Nx has some default settings when restoring the cache. When you create a custom build output in your
tsconfig for example, Nx won't automatically know about it.
But, Nx gives you some really easy to use options for configuring these settings. On the project level you can tell Nx about your custom output target in the
You can also set a default for all the projects in the workspace in your
Juri Strumpflohner: [0:00] When we restore the cache, Nx has already some baked-in defaults. For instance, if we run the build on all the projects which would then feed our cache, we see that dist folder gets produced. [0:12] If we delete this dist folder and rerun the build again, also that dist folder would automatically be restored with its files, not just the console.log() output. This is due to the fact that Nx has some defaults such as dist, which can be at the package level at the root level, which it would automatically capture as potential output locations and therefore include in the cache.
[0:35] Assume however that we have some very custom setup. Instead of dist, we have something like custom-dist where we output our files. Let's again remove that dist folder here. Now, if we run again the build, it would execute because we did change tsconfig. The cache got invalidated. It will be run again.
[0:55] Now, let's remove the disk folder again or actually the custom disk folder, which got produced.
[1:02] Let's run the operation of the build again, which now is cache. Both tasks get read from the cache but as you can see, the disk folder, or better the custom disk folder in our case, didn't get recreated. That's because Nx doesn't know about that location and so it didn't include it into the cache itself.
[1:21] Obviously, as you can imagine, we can configure that. If you have a project.json here, which Nx has for configuring the projects, then you can change it in there. You can also go into the package.json and add a note here, which is called Nx. What we want to configure here is the various targets.
[1:40] In our case, we have the build target. You create an entry here build. We would specify the outputs directory using the outputs property, which is an array of potential output location. In this case, all we want to specify here is custom disk. Then, we give Nx some meta information of this custom output directory, which it should also include in the build.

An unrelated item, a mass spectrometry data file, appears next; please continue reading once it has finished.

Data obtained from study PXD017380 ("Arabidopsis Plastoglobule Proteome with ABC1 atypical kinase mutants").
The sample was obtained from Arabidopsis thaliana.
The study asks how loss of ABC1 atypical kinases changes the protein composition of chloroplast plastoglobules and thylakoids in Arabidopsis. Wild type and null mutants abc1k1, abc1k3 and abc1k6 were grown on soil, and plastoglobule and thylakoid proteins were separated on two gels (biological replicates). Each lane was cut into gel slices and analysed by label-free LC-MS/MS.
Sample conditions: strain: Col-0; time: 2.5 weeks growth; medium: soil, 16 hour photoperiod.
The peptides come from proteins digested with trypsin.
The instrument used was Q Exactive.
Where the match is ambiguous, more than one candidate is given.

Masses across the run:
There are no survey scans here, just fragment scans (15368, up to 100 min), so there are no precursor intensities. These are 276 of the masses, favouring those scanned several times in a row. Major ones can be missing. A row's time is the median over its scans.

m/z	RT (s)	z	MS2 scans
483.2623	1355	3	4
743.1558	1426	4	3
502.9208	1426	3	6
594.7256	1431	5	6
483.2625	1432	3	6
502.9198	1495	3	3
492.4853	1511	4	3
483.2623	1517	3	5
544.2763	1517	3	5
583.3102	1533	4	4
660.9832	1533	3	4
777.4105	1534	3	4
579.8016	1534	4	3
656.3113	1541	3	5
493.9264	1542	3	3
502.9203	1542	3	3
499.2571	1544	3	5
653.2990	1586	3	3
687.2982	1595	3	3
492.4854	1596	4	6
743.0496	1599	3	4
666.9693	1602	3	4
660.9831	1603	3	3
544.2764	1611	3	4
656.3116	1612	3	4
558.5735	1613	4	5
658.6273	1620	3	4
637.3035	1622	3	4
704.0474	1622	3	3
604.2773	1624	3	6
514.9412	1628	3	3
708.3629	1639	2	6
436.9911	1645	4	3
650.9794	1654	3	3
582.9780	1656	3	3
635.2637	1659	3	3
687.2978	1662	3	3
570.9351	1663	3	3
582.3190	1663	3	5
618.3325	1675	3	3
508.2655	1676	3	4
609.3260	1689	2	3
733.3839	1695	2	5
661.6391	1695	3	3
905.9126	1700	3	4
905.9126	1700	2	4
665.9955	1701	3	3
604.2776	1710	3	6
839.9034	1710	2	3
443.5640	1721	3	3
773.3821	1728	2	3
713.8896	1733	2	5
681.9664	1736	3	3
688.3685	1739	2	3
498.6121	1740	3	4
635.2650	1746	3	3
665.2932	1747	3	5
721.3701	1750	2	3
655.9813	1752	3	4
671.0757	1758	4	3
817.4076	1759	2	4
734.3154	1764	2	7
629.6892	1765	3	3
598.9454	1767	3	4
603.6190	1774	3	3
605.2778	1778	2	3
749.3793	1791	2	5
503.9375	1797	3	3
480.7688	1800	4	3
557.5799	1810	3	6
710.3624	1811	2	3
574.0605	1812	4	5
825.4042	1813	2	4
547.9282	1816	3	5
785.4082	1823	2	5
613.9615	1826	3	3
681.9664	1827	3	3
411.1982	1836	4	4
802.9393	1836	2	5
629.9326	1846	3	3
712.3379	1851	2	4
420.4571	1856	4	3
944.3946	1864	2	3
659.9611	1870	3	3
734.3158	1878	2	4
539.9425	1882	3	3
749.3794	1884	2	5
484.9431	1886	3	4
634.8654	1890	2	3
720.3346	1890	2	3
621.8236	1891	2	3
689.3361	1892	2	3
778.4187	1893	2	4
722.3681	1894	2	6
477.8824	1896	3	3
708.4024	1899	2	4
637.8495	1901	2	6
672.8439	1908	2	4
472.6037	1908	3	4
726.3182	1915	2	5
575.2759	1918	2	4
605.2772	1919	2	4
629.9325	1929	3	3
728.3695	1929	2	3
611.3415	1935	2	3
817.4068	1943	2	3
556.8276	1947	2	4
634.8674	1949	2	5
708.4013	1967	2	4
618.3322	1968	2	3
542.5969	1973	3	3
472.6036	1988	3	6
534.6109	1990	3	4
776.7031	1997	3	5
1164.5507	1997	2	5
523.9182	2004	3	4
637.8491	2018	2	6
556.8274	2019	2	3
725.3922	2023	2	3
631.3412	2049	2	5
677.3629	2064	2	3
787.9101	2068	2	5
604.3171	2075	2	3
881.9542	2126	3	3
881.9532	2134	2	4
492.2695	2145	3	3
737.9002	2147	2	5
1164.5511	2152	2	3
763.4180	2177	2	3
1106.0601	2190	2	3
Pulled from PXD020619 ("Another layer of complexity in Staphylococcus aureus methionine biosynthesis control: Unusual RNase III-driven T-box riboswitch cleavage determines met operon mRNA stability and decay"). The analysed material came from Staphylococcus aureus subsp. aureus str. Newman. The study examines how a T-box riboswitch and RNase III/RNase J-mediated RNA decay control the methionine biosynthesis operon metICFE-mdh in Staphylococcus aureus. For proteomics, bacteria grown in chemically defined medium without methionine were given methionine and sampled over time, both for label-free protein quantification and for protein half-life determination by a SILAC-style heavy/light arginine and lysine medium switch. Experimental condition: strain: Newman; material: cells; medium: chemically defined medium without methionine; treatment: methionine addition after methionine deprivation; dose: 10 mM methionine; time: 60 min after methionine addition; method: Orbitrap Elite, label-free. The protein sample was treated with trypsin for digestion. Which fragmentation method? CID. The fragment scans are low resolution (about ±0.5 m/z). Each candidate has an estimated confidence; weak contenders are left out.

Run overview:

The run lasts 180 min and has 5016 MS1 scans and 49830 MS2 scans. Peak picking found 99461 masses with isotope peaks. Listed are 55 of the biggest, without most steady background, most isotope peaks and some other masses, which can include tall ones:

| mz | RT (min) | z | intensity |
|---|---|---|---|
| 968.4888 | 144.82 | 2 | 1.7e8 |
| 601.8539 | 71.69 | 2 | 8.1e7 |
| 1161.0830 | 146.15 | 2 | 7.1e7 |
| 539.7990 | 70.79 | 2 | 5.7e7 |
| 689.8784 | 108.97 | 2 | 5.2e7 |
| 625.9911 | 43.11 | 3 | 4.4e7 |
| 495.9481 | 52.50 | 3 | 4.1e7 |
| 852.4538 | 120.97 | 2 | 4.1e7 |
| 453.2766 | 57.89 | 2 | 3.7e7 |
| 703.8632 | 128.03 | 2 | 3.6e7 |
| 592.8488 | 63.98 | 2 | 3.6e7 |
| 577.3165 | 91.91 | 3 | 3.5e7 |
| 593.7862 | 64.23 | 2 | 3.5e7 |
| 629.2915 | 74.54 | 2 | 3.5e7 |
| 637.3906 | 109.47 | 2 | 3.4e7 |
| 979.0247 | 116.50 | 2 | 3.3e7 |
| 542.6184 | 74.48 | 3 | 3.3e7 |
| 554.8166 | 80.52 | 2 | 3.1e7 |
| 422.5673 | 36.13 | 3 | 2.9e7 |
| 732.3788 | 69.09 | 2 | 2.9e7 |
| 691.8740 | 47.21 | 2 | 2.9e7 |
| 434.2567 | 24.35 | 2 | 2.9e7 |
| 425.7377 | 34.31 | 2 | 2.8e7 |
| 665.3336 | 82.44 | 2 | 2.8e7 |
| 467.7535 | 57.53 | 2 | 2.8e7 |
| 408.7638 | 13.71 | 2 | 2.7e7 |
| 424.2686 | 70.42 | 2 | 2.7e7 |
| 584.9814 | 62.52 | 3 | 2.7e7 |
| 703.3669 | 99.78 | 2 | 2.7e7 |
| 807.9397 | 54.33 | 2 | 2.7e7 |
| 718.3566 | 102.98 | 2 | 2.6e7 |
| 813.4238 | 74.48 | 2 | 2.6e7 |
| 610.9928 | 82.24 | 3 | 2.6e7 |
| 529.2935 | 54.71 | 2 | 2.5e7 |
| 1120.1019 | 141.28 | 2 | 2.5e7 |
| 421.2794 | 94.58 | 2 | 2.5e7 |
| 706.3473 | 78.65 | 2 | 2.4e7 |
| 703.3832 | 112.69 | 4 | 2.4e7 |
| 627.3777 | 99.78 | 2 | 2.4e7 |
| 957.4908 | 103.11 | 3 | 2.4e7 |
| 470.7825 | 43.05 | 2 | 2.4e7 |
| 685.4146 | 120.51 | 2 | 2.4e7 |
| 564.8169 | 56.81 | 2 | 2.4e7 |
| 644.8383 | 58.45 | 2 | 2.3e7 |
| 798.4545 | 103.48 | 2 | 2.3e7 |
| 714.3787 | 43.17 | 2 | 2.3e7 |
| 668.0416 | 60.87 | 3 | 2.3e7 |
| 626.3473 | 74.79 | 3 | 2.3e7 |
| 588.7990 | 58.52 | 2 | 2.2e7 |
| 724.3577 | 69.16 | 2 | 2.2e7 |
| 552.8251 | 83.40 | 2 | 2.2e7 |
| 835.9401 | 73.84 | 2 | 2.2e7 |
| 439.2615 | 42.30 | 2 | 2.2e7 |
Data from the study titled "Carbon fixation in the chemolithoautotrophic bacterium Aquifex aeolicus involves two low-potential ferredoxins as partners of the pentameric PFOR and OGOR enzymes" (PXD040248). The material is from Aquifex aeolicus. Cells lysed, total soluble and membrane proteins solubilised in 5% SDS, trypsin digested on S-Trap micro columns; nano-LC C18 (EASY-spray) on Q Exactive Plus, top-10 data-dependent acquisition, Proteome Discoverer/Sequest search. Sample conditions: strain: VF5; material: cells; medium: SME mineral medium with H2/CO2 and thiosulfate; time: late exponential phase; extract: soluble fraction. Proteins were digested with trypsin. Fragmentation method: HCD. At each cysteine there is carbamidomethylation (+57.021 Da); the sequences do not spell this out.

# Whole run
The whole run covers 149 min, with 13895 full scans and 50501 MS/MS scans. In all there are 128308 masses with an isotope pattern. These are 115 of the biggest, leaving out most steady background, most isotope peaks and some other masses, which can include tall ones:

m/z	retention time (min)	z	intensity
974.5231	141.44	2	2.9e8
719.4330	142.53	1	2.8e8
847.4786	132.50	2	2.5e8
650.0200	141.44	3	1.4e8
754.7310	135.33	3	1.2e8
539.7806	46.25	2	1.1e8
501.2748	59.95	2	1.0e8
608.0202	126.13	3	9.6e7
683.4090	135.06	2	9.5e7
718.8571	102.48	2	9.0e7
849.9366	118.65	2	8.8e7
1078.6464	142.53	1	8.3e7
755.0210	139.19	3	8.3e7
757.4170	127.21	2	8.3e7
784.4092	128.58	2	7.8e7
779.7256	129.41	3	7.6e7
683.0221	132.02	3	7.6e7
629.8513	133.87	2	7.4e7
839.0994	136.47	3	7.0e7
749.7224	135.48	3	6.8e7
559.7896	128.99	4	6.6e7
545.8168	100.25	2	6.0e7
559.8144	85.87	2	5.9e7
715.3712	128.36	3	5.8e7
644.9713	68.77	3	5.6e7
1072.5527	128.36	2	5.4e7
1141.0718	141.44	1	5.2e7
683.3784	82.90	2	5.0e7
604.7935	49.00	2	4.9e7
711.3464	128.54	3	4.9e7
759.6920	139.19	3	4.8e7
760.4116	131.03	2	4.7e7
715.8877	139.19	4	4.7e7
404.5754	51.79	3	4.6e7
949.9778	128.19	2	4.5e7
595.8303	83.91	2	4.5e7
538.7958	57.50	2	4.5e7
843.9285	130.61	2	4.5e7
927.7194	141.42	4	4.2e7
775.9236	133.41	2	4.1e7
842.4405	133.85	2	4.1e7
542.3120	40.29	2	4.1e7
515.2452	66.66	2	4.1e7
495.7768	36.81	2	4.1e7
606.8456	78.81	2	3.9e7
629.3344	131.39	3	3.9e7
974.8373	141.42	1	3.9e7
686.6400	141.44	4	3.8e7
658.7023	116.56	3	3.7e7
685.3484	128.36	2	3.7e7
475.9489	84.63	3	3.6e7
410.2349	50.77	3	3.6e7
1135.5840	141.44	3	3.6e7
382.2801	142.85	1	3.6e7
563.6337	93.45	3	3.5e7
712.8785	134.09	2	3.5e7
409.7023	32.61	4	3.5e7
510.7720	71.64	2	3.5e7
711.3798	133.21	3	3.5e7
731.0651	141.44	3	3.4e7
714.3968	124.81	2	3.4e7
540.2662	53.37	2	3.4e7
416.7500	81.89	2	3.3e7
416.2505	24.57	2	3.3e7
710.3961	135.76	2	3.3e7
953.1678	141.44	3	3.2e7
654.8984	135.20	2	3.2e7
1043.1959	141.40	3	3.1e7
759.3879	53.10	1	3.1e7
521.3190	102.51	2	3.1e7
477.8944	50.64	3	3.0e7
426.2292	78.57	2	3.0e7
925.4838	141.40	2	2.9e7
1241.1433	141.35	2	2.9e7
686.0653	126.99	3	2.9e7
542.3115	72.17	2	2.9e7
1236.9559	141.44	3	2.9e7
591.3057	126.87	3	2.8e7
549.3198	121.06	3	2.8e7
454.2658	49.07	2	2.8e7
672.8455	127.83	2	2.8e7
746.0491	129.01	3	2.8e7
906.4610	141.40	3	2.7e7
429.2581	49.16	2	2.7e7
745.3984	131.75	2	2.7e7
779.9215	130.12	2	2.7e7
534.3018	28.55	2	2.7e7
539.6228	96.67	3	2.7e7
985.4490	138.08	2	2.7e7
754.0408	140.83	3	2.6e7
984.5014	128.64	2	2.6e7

[2:08] Let's run the build again. It creates, obviously, our custom disk. Let's remove the custom disk. Let's rerun the build, which now would pull it out of the cache. You can see it got created properly and pulled out of the cache as we would expect.
[2:25] This is one way of configuring this. If, for instance, this is the default location for all of your projects, you don't have to configure it for every single project. You can go into the nx.json and add something that is called targetDefaults. This targetDefaults properties are really handy.
[2:44] Let's assume we want to express that for all of our projects, we want to have the output for the build in a custom disk directory folder. Rather than going into the individual package.json files, we can, at the global level here, define entry for that build target.
[2:59] We can say the output's property, and specify that it should be relative to the project root of every package, and should go into such a folder that is called custom disk just as we had before. Now, an alternative to the project root would be workspace root. We could totally also say that it should be at the workspace root instead.
[3:22] Let's run the build again for all of our projects. Now, let's remove the custom disk folder to make sure that it is being re-created. Now, if we run again, you can see it gets pulled out of the cache, and also, the custom disk folder gets restored from the cache.
[3:41] You can see how specifying this at the workspace level can have the same effect, but it obviously helps reduce a lot of the configuration overhead.